As flights to the mainland from Galapagos depart mid morning, it is an early start for our last morning on the islands. Depending on the time of our flight, our time spent on this final excursion could be limited. Our final excursion will be a visit to the Santa Cruz Highlands. We travel through the agricultural region and into the misty forests where we can see the Unique Scalesia cloud forest, get up close to the dome shaped giant tortoises in the wild, different species of Darwin finches and possibly the world famous woodpecker and warbler finches as well as vermillion flycatchers. This is your final excursion before you return to the airport in Baltra for your flight back to Quito. As you will be leaving the boat this morning, please remember that if you have enjoyed the services provided by your guide and crew, a tip would be very much appreciated by them. As a guideline we recommend each passenger consider USD 15 per day for the crew and USD 10 per day for your guide. You can leave tips in envelopes that are placed in your cabin on the last day of your journey. Upon arrival in Quito Airport you will be transferred back to your hotel for an overnight stay.
Day 13: Quito
Your Galapagos adventure will come to an end today after breakfast. There are no activities planned for the final day so you are able to depart the accommodation at any time. There are many fascinating things to do in and around Quito, so please speak to our customer service representative about any optional activities that might be of interest. They can also assist you in booking a departure transfer to the airport.
- Isla Santa Cruz - Punta Carrion - Snorkelling (1 hour)
- Isla Isabela - Las Tintoreras visit (1.5 hours) - Dry Landing
- Isla Isabela - Arnolda Tupiza Tortoise Breeding Center including Flamingo Lagoon (2 hours) - Dry Landing
- Isla Floreana - Post Office Bay - Walk (1.5 hours) - Wet Landing
- Isla Floreana - Punta Cormorant walk (1.5 hours) - Wet Landing
- Isla Floreana - Devil's Crown snorkelling (1 hour)
- Isla Floreana - Post Office Bay snorkelling (45 mins)
- Isla Santa Cruz - Charles Darwin Research Station (1.5 hours) - Dry Landing
- Isla Plaza Sur - Walk (2 hours) - Dry Landing
- Isla Santa Fe - Panga ride (45 mins)
- Isla Santa Fe - Walk (1.5 hours) - Wet Landing
- Isla Espanola - Punta Suarez - Walk (3 hours) - Dry Landing
- Isla Espanola - Bahia Gardener - Snorkel (1 hour)
- Isla Espanola - Bahia Gardener - Walk (1.5 hours) - Wet Landing
- Isla San Cristobal - Punta Pitt - Walk (2 hours) - Wet Landing
- Isla San Cristobal - Isla Lobos - Walk (1 hour) - Dry Landing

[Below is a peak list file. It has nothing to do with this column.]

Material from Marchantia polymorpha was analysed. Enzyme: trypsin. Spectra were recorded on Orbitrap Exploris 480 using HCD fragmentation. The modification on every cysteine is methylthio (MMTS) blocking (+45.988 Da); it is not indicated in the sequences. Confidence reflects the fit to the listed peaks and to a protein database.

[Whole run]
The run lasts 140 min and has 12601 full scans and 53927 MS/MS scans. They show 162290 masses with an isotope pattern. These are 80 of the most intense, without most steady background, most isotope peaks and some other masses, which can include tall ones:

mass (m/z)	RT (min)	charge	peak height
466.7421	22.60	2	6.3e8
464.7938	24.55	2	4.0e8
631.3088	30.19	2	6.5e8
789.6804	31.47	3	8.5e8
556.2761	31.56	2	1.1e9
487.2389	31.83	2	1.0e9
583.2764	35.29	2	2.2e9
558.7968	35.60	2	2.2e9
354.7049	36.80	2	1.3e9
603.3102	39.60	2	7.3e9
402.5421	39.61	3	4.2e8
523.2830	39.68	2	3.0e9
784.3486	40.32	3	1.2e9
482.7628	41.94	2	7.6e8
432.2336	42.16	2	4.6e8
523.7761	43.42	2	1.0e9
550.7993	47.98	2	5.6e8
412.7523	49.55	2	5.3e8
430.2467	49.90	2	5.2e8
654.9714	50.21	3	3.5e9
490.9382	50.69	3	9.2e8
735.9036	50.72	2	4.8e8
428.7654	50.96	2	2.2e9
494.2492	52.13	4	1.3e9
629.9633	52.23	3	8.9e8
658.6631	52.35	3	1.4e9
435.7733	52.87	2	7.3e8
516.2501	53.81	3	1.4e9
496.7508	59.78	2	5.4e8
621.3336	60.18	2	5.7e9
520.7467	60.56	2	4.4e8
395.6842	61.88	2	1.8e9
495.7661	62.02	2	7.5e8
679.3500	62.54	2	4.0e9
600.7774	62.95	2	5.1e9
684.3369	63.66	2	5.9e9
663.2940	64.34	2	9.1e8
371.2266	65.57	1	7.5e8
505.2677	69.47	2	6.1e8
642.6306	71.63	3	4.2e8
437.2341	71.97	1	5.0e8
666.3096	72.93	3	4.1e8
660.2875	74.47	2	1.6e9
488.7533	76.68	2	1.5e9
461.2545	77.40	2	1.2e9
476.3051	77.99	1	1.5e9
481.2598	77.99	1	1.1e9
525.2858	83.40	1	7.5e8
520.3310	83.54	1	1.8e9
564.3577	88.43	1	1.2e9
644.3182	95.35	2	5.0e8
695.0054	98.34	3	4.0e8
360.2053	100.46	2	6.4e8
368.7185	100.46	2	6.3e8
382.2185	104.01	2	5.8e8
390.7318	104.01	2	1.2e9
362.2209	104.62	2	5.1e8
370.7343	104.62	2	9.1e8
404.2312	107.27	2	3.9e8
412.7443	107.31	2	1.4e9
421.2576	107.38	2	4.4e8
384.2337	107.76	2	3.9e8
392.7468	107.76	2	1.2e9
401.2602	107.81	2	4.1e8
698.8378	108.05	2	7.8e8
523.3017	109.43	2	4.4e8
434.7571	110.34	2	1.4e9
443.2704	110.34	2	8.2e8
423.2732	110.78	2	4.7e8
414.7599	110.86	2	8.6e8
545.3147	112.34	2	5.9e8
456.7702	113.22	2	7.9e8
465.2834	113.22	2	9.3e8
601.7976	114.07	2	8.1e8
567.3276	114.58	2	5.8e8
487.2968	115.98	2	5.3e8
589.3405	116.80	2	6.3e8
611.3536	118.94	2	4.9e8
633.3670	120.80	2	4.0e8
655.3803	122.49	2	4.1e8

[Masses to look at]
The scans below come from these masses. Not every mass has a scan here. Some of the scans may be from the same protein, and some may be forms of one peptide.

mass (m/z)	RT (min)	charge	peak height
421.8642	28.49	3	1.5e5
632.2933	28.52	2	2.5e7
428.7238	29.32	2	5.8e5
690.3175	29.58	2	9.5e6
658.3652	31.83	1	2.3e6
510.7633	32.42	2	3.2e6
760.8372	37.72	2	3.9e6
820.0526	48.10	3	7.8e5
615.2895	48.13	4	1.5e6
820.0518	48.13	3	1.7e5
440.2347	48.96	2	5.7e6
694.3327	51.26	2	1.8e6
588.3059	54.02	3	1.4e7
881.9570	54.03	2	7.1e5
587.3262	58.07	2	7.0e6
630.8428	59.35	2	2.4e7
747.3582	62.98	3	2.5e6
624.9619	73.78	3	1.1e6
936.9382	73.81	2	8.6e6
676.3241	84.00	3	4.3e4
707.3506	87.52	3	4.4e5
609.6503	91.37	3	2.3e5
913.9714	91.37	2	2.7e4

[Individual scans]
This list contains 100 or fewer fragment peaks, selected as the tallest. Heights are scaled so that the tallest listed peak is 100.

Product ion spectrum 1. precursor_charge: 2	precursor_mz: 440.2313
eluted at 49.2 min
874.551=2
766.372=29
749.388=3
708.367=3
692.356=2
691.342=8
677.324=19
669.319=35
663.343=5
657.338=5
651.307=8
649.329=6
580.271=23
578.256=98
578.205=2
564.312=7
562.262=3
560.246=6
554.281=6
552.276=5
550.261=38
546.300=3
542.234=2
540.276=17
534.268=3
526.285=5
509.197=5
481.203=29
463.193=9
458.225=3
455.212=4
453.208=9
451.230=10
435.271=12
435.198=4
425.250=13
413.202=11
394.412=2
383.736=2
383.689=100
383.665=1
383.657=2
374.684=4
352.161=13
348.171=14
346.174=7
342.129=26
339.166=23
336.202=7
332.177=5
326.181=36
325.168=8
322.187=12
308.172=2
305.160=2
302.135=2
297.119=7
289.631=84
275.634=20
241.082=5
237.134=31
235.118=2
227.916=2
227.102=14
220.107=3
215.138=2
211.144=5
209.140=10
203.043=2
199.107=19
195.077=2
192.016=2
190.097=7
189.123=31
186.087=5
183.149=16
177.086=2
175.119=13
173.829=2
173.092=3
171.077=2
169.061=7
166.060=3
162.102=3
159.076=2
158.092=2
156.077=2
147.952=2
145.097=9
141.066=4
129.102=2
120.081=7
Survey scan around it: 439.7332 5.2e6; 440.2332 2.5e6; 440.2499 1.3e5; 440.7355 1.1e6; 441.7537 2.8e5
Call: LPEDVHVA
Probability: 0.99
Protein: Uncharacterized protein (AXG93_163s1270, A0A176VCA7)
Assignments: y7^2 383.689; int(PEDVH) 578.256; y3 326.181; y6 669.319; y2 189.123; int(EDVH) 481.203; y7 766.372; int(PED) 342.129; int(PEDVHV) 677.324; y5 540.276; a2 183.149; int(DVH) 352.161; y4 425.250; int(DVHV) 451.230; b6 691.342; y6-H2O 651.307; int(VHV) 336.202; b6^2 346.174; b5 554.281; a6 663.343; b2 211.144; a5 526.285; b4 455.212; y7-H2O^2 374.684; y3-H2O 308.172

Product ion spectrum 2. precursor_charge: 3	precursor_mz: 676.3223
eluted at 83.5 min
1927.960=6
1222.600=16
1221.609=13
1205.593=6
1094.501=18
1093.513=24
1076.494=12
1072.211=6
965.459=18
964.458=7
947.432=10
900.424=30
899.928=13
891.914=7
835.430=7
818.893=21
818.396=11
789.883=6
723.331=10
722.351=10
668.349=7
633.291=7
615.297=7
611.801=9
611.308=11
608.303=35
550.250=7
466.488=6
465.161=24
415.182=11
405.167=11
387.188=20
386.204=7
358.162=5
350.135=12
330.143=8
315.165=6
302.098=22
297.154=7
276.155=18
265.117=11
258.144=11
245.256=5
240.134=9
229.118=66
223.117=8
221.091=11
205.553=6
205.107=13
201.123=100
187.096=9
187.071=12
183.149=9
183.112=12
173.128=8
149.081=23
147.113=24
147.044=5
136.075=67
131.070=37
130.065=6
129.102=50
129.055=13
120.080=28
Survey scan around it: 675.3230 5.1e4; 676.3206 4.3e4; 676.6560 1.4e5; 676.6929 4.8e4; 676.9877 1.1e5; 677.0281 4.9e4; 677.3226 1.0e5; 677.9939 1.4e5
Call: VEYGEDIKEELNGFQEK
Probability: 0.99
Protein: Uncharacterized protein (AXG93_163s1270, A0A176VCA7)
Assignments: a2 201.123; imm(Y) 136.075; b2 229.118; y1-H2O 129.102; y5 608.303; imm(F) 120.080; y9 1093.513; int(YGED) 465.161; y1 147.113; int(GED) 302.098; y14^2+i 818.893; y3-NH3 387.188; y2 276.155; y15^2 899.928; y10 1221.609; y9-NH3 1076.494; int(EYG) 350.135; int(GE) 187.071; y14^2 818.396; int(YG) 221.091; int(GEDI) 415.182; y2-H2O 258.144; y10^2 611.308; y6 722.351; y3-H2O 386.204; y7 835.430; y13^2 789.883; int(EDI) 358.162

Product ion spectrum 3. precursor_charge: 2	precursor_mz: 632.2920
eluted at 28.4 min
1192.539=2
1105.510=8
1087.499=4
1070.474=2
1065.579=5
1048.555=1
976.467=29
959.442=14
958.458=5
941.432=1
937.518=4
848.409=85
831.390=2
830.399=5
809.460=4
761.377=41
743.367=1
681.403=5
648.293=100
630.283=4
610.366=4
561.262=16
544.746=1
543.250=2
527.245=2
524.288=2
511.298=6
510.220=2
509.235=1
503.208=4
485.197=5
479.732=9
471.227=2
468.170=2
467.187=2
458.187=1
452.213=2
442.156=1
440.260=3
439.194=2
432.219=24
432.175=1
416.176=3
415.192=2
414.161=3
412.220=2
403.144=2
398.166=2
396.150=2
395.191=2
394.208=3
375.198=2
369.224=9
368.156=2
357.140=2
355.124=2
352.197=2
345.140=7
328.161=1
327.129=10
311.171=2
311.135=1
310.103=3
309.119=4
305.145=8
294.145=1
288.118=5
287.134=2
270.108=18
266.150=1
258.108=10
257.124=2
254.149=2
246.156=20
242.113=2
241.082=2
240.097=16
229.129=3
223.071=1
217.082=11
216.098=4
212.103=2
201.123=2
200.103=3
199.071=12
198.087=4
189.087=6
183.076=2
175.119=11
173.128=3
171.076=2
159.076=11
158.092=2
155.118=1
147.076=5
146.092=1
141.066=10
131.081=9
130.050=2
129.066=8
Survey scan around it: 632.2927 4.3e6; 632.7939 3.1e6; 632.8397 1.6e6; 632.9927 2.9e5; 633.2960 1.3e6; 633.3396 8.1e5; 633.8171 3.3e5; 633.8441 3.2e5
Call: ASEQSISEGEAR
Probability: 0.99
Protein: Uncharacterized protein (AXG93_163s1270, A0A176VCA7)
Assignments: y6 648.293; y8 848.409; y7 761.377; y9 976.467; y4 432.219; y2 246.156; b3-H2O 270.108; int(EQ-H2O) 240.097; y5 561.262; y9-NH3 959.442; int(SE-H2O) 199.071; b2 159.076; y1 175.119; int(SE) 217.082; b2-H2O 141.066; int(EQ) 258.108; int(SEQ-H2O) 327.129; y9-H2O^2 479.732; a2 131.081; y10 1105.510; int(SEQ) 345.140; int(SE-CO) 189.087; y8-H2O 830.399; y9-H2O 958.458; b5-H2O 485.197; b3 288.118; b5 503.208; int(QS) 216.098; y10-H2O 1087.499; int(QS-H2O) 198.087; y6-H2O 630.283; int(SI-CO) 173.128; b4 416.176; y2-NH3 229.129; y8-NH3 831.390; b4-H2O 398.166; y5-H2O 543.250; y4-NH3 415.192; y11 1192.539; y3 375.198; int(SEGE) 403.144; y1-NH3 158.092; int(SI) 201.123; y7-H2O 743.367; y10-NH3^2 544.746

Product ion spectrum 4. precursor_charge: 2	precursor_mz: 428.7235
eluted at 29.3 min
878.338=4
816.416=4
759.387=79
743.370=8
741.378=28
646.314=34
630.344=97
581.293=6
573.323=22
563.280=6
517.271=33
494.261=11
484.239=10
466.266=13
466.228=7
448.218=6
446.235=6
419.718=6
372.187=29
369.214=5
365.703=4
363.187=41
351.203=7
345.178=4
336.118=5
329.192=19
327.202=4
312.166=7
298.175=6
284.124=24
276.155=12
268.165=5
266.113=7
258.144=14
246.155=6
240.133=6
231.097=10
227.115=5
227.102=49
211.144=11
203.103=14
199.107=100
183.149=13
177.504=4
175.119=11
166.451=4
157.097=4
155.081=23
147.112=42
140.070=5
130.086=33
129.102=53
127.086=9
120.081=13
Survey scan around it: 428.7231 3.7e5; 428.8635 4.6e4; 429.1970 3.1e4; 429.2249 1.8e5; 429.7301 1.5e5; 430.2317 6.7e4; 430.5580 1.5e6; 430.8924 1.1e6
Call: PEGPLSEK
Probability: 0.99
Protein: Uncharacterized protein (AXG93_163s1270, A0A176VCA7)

- Isla San Cristobal - Kicker Rock - Snorkelling (45 minutes)
- Isla San Cristobal - Highlands Walk (1.5 hours) - Dry Landing
- Isla Santiago - Sullivan Bay - Walk (1.5 hours) - Dry Landing
- Isla Bartolome - Walk (1.5 hours) - Dry Landing
- Isla Bartolome - Snorkelling (1.5 hours)
- Isla Bartolome - Panga ride (30 mins)
- Isla Santiago - Puerto Egas - Walk (1.45 hours) - Wet Landing
- Isla Santiago - Puerto Egas - Snorkelling (1 hour)
- Isla Sanitago - Espumilla Beach - Snorkelling (45 mins)
- Isla Sanitago - Espumilla Beach - Walk (1.5 hours) - Wet Landing
- Isla Santa Cruz - Highlands Visit (3 hours) - Dry Landing
12 Breakfast(s) Included
10 Lunch(es) Included
10 Dinner(s) Included
Health and Safety Protocols for Peregrine Tours
Protection against COVID-19 as well as other transmissible diseases requires enhanced protocols in hygiene and sanitation. We will put in place additional measures, in line with government health advice and with global health authorities (including the WHO and CDC) to ensure that we maintain the highest standards of cleanliness and hygiene.
Handwashing is one of the most important safety measures to prevent the spread of disease. Intrepid will actively reinforce its importance by:
- Implementing a handwashing policy that dictates when, how often and for how long all staff, leaders and crew must wash their hands on-trip.
- Promote the importance of hand hygiene to customers through signage and online customer material.
- Contract suppliers that have hand hygiene protocols in place
- Contract suppliers that provide hand sanitizer in public places (where applicable)
- Educate staff, leaders, crew and suppliers on the importance of hand hygiene via training.
Practicing good respiratory hygiene prevents the spread of disease by reducing the number of droplets in the air when you sneeze or cough. Intrepid will:
- Actively reinforce its importance to customers through signage and online customer material.
- Educate staff, leaders, crew and suppliers on the importance of respiratory hygiene via training.
- Contract suppliers who have respiratory hygiene protocols in place.
In addition, in areas with high community transmission and/or places that are difficult to maintain physical distancing, we recommend the the following at-risk people also wear them. Intrepid follows the advice of the World Health Organisation (WHO) that masks should only be used as part of a comprehensive prevention strategy and that the use of a mask alone is not sufficient to prevent the spread of COVID-19. Physical distancing, hand hygiene and respiratory hygiene must also form part of the strategy.